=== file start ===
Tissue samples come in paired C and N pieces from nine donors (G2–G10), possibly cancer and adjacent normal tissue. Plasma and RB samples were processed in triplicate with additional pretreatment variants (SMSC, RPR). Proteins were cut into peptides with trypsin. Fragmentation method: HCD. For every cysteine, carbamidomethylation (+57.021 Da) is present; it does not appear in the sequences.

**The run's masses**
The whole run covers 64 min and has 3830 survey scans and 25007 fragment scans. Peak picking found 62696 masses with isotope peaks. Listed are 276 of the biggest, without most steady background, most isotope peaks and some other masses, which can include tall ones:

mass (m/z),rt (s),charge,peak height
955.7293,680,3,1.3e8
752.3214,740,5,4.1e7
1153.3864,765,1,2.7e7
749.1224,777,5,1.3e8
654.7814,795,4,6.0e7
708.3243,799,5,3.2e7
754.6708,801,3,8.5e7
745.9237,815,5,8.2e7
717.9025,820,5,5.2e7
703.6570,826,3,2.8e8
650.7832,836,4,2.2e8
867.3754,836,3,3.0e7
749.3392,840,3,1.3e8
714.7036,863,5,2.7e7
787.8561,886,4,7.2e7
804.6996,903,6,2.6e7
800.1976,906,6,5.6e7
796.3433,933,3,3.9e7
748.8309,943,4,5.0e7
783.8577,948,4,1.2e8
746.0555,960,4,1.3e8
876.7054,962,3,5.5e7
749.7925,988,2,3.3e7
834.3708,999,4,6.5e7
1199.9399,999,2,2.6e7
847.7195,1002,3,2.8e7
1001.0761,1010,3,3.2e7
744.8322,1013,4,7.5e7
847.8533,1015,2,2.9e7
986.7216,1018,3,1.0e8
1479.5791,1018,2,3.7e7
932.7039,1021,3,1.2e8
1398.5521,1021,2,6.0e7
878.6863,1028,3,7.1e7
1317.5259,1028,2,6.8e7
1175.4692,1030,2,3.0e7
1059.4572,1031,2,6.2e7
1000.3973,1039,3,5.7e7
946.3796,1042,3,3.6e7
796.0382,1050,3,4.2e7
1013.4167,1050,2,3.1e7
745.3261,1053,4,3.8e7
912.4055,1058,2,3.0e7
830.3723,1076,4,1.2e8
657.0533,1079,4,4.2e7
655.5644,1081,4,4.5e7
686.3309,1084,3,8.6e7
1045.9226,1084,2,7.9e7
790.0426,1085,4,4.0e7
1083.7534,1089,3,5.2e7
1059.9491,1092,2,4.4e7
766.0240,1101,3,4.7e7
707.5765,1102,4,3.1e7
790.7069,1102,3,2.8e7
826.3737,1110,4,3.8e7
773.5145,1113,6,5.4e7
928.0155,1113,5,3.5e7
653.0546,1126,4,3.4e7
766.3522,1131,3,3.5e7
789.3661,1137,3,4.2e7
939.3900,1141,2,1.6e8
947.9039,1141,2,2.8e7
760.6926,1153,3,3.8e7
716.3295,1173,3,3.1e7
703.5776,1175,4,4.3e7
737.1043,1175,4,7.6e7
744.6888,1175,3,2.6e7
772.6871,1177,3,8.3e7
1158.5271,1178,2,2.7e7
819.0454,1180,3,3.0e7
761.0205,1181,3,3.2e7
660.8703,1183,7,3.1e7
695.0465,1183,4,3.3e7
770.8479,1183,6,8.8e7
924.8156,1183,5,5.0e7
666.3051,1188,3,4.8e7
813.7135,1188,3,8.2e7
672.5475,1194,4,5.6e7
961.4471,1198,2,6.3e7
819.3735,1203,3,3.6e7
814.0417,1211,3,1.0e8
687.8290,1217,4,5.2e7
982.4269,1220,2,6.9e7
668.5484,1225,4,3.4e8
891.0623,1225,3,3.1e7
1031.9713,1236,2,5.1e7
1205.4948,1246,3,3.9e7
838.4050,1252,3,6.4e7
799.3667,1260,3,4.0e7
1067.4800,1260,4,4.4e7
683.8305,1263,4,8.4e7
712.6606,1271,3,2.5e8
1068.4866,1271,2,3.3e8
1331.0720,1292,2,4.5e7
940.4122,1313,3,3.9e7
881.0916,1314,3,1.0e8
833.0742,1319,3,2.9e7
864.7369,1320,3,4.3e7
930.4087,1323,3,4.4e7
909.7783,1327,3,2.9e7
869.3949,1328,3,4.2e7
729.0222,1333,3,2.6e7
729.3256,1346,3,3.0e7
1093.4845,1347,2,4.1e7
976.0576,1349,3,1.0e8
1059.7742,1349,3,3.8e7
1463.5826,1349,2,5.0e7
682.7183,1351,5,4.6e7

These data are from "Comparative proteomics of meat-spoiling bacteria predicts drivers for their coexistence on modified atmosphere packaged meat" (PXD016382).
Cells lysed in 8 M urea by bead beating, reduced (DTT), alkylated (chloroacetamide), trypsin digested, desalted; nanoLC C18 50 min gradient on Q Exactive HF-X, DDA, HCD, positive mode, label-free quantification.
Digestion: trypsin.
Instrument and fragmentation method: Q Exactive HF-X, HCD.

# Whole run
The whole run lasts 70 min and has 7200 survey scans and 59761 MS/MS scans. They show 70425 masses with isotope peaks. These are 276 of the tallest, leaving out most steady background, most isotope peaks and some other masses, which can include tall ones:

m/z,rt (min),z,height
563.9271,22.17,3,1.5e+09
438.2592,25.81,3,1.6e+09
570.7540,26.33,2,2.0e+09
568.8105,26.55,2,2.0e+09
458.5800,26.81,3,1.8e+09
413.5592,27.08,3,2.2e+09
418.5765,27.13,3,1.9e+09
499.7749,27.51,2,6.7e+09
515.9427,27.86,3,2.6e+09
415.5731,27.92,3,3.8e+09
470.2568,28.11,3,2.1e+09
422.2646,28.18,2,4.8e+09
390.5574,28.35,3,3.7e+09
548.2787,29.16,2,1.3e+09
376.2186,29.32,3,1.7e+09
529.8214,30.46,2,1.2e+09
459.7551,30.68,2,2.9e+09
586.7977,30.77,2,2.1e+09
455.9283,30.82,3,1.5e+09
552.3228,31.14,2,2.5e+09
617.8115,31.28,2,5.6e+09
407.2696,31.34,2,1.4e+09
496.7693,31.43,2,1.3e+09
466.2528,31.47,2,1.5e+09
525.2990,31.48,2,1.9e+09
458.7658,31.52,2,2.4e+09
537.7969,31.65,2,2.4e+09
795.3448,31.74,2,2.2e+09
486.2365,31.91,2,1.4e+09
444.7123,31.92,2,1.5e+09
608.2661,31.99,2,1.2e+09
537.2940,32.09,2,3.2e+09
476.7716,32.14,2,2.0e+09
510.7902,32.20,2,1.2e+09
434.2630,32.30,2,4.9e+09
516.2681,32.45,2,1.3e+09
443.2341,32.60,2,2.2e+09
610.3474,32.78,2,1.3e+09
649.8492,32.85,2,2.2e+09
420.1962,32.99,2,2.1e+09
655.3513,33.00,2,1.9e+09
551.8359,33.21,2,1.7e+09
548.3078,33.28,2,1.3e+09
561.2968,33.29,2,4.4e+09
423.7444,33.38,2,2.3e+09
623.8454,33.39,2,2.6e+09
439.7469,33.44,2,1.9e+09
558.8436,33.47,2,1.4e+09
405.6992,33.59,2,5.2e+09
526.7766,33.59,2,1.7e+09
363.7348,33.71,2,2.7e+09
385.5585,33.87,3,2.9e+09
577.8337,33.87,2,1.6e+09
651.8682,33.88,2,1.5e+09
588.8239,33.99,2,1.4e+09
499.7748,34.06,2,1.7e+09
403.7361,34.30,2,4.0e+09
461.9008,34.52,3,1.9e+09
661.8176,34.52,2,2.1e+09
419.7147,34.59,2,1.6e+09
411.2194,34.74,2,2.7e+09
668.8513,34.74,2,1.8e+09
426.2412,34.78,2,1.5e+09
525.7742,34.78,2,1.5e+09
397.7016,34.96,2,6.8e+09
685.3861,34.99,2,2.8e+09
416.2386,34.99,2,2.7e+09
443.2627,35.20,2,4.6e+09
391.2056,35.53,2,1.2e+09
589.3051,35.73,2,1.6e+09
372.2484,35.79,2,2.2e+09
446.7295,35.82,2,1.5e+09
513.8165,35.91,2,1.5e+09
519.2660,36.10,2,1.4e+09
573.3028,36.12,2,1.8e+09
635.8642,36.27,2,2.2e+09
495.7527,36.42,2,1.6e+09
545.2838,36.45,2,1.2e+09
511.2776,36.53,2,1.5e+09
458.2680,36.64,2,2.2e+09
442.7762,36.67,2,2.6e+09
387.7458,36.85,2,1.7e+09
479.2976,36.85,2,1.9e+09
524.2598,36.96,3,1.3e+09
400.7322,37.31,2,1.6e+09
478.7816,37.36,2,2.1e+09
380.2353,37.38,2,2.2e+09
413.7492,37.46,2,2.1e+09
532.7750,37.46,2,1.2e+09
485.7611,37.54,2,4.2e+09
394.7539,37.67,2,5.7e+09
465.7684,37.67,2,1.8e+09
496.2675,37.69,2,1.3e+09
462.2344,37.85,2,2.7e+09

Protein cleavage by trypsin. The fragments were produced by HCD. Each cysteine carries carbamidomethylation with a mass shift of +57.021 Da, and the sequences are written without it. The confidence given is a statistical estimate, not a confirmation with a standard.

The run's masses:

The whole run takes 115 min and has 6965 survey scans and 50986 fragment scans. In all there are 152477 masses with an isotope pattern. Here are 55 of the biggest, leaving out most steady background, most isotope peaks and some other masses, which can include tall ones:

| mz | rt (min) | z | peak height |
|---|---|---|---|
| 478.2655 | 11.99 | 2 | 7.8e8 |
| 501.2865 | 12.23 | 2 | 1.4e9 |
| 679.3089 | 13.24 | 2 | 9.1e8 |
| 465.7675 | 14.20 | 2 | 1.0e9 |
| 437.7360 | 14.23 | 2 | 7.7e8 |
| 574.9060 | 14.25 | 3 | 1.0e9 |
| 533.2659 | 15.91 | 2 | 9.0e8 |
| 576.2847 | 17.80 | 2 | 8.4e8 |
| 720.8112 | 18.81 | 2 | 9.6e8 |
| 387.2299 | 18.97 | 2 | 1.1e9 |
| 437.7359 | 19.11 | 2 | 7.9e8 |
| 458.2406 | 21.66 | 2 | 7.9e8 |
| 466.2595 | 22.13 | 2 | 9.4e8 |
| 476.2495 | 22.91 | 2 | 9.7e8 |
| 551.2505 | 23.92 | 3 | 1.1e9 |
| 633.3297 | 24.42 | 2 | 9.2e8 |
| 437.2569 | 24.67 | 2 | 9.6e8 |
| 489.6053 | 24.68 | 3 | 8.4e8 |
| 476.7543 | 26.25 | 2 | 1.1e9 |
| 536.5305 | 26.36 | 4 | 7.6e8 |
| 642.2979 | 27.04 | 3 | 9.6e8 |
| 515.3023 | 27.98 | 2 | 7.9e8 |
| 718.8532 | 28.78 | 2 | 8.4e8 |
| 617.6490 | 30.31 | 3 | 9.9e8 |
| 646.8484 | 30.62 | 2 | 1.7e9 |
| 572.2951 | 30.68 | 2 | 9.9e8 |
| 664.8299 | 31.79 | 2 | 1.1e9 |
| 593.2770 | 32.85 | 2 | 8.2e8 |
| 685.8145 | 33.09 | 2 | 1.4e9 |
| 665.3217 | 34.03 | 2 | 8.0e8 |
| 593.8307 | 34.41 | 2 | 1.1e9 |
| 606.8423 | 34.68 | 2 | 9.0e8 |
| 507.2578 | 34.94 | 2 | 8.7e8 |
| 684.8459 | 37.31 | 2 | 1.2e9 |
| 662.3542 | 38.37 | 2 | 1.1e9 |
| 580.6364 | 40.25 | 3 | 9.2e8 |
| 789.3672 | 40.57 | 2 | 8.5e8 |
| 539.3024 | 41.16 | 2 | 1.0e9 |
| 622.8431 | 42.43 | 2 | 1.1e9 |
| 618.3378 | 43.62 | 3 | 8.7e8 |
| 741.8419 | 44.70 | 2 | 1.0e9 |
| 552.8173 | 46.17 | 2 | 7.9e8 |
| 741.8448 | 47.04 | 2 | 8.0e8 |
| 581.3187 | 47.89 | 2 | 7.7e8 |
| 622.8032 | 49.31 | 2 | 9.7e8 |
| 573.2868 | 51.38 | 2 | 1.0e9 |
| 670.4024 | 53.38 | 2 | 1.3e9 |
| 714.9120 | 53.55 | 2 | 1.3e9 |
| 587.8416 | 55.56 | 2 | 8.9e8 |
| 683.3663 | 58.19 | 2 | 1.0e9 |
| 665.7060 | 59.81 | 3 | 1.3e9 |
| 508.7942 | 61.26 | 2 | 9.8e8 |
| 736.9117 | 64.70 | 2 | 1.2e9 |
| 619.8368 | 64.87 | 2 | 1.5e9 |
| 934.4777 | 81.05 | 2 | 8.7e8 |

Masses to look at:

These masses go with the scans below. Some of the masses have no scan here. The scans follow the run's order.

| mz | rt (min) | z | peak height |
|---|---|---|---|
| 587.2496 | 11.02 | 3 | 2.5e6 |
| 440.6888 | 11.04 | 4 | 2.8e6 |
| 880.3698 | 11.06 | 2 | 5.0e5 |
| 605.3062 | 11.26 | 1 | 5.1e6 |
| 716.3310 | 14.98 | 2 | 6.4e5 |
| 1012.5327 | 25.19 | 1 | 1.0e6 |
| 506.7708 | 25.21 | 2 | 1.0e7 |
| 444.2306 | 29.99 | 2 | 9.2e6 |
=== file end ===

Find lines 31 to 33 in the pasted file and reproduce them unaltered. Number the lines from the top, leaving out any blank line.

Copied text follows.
1001.0761,1010,3,3.2e7
744.8322,1013,4,7.5e7
847.8533,1015,2,2.9e7